Real Estate No Quick Road to Wealth

by | Oct 28, 2013 | *Financial Awakenings, Building Wealth, Investment, Weekly Column

ApartmentBuildingWant a good way to build wealth? Own commercial real estate.

Or not.

Real estate is one of the largest asset classes in the world. The family home is the largest asset many middle-class Americans own. And real estate makes up a significant portion of the net worth of many wealth accumulators.

Directly owning real estate is not an investment for the faint of heart, the armchair investor, or the uneducated. Most wealth accumulators would do well to leave direct ownership of real estate to the pros and invest in real estate investment trusts (REITs) instead.

Still, the lure of investing in a tangible asset like real estate is enticing for high risk tolerant investors who need a sense of control and interaction with their investments. If you are among them, here are a few guidelines that may keep you on a profitable path.

1. Don’t attempt to purchase investment real estate without the help of a commercial real estate specialist who is a fiduciary bound to look out for your best interest. Engage a Certified Commercial Investment Member (CCIM) with years of training and experience in analyzing and acquiring investment real estate. To find a CCIM near you, go to www.ccim.com.

2. You will sign a disclosure agreement that will tell you who the Realtor represents. Be sure the Realtor you engage represents you and not the seller, both parties, or neither party.

3. Never trust the income and expense data provided by the seller’s Realtor. While a seller represented by a CCIM will have a greater chance of supplying you with accurate data, most will significantly understate expenses and overstate the capitalization rate. Selling Realtors often understate the average annual cost of repairs and maintenance. I estimate this annual expense at 10%.

4. Another often understated expense is management. Many owners manage their own properties, so the selling broker doesn’t include an estimate for management expenses. They should. Real estate doesn’t manage itself, ever. You will either need to hire professional management or do your own management (always a scary proposition). Even if you do it yourself, you have an opportunity cost of your time, so you must include a management fee in the expenses. Most small residential apartments and single-family homes will pay 10% of their rents to a manager.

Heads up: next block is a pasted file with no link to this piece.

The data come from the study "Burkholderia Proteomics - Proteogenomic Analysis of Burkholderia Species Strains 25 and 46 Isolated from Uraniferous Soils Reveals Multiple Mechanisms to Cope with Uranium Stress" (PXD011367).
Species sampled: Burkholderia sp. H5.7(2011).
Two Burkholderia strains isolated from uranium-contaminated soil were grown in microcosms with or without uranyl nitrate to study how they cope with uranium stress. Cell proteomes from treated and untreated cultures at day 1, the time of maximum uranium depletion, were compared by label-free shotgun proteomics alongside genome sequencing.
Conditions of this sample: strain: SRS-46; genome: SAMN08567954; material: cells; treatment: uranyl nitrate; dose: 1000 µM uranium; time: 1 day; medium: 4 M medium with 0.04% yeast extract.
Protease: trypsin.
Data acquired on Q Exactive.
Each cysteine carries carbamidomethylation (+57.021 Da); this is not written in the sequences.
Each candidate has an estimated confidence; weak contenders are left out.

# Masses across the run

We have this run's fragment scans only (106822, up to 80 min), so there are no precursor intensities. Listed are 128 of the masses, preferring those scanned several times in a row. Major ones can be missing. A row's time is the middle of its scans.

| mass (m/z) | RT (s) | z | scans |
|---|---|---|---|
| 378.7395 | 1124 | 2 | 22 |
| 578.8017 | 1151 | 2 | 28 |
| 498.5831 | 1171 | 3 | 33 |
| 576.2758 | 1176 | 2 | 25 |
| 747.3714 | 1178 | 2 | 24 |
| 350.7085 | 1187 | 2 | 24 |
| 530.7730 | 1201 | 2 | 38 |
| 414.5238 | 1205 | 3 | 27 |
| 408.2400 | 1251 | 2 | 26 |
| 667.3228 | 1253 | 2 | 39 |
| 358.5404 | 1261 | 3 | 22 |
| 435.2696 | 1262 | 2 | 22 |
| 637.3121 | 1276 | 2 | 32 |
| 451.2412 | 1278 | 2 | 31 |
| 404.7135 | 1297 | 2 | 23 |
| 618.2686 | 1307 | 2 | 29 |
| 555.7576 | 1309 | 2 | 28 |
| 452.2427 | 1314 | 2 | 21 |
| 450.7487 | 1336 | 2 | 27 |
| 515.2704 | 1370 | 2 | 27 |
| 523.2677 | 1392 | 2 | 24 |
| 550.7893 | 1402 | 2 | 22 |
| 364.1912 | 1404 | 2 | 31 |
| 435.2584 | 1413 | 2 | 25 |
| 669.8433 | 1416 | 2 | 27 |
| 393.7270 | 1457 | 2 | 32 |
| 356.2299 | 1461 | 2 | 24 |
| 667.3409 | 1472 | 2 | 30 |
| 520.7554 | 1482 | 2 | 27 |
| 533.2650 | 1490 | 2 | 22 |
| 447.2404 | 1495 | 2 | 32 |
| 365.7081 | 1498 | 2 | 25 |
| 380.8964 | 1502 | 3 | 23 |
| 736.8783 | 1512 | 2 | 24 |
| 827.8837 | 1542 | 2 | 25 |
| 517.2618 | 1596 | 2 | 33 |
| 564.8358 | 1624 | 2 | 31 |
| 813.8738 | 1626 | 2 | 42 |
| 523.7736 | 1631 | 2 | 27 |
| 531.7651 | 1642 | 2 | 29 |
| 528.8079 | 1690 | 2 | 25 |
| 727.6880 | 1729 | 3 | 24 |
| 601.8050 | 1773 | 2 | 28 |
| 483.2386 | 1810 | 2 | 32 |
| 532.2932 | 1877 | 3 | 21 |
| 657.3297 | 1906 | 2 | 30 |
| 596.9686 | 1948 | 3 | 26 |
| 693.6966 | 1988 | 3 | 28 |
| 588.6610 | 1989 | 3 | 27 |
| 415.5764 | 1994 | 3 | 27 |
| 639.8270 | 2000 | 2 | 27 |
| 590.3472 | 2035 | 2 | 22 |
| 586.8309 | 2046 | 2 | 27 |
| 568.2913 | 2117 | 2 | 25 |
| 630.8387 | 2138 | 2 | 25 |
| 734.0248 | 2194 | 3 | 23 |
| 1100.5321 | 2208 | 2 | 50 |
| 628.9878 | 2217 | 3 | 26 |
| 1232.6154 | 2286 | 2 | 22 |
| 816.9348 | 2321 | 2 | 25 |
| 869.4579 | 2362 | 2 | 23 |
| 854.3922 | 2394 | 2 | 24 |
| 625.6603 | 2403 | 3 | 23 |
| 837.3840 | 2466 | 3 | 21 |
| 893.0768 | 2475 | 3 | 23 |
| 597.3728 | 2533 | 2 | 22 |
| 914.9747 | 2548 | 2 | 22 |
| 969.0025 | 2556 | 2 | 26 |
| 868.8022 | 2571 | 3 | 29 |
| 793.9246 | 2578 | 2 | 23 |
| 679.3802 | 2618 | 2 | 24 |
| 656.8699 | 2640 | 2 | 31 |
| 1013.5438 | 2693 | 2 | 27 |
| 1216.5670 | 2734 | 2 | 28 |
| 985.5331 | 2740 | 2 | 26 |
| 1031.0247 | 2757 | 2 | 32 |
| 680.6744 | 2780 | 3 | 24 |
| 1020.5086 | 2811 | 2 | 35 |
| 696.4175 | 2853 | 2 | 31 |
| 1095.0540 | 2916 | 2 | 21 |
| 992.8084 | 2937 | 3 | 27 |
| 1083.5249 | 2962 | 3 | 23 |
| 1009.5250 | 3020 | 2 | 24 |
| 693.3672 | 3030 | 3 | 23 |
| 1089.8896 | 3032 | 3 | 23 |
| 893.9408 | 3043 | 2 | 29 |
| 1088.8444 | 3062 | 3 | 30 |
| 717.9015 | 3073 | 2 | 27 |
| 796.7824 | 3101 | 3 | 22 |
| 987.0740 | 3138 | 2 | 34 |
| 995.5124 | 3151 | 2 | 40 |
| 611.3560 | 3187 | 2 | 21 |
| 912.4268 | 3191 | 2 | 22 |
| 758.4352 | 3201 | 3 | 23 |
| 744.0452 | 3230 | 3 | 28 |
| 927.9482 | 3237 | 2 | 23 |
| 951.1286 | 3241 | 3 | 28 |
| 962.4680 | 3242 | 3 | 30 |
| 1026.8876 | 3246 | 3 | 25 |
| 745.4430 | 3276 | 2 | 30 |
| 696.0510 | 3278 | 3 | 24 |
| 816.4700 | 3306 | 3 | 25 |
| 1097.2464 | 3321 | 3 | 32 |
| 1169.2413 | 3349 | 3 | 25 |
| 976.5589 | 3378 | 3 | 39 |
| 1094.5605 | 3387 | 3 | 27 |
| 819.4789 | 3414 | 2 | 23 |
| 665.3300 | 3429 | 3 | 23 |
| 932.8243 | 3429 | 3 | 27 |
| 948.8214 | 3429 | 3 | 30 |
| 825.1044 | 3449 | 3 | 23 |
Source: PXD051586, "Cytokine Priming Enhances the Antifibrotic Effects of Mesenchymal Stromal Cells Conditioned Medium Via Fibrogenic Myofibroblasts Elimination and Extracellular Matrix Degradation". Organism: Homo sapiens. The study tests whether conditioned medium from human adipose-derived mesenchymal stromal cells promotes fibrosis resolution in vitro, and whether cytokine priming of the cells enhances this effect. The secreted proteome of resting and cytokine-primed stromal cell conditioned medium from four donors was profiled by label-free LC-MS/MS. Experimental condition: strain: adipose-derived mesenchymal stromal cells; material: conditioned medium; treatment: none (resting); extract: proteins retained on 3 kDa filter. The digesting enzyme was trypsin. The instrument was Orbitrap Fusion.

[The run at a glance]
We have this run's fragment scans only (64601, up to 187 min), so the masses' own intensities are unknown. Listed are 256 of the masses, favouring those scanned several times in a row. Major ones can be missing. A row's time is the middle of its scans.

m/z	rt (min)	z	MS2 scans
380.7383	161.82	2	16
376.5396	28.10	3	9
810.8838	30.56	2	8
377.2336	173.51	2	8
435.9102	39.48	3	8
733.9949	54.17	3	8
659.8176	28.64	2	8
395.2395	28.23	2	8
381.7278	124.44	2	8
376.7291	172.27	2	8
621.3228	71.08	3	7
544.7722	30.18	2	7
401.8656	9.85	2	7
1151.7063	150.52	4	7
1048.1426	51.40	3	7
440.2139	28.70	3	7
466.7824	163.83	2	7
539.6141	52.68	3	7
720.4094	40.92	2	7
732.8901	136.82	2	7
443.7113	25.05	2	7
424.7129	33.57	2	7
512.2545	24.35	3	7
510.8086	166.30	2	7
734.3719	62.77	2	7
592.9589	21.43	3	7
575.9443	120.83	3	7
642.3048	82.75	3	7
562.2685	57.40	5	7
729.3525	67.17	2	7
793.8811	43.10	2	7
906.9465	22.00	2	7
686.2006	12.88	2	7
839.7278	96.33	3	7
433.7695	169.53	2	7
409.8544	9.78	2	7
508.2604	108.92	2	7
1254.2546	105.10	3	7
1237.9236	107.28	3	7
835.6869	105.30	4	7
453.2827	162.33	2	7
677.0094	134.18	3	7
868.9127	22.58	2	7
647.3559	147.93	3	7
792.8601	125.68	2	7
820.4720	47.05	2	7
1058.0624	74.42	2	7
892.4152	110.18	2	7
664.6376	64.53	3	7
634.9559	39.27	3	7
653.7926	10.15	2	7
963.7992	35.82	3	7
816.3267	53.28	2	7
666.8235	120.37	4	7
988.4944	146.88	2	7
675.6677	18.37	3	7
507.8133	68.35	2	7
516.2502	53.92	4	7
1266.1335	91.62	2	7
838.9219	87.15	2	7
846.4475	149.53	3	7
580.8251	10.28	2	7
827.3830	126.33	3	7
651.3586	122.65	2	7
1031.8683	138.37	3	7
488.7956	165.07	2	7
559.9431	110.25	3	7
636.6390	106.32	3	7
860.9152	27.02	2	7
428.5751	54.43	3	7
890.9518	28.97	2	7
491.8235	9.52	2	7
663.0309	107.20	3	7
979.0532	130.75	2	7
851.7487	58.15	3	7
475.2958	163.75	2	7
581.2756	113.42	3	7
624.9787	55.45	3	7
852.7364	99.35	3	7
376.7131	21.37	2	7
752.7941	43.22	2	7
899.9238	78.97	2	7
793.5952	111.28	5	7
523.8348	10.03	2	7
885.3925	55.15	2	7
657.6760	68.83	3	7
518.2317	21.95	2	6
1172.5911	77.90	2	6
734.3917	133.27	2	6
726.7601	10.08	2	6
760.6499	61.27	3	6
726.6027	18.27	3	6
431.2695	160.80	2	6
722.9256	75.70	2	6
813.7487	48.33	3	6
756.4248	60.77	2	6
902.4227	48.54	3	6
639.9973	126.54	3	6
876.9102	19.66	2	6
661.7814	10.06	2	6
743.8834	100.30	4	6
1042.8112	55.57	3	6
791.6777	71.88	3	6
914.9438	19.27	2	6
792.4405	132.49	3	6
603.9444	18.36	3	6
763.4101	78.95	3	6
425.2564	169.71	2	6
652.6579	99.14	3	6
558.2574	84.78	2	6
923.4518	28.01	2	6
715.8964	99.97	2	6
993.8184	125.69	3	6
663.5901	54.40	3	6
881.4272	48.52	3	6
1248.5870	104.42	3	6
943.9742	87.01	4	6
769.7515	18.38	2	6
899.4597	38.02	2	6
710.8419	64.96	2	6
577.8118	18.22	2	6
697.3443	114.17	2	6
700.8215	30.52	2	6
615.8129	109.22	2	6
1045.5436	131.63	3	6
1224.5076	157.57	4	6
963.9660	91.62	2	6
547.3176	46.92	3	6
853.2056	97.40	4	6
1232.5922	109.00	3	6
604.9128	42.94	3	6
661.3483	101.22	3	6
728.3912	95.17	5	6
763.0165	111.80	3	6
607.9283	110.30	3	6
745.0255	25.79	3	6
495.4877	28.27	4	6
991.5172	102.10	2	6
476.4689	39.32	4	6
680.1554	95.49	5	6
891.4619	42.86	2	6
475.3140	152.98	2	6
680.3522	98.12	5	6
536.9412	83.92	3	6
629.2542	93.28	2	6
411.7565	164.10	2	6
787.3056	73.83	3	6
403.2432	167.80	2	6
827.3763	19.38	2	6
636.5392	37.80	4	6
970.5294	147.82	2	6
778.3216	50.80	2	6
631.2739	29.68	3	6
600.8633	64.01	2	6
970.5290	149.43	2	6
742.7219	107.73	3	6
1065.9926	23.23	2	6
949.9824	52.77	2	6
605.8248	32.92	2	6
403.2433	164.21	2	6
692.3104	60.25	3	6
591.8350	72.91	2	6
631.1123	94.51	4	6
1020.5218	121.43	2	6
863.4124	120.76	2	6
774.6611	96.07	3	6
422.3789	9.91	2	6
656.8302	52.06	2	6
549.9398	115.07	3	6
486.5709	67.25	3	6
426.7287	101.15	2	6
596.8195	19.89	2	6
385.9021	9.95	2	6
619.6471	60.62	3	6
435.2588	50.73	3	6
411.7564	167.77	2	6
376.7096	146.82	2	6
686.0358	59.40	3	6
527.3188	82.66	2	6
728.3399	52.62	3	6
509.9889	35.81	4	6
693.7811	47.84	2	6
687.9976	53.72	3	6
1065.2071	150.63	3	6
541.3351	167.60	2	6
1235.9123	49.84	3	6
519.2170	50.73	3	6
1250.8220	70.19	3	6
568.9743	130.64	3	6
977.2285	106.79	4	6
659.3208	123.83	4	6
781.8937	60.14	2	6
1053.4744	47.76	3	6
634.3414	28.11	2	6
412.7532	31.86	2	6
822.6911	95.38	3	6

5. You must verify all the costs presented to you by the seller’s Realtor. Demand copies of at least the last three and preferably five years of tax returns. Research utilities, property taxes, legal fees, insurance costs, repairs, maintenance costs, replacement reserves, tax preparation, and management fees. As a rule of thumb, expenses will average 40% of rental income on average-aged properties where the tenants pay all utilities except water. Newer properties may have expenses as low as 35%, while older properties can be as high as 50%.

6. By subtracting the vacancy rate and stabilized expenses from the rent, you will find the net operating income. This is the income you will put in your pocket—assuming the property is paid for. By dividing the net operating income by the purchase price, you will find the return you will receive on your investment, called the capitalization or “cap” rate. In Rapid City, for example, the cap rate tends to be 4% for single-family homes, 5% to 8% for duplexes to eight-plexes, and 8% to 12% for larger residential and commercial properties.

Yes, you can build wealth with real estate. You just need to educate yourself, work hard, start conservatively, think long-term, and be prepared for lean years. This is not a quick or easy path to riches.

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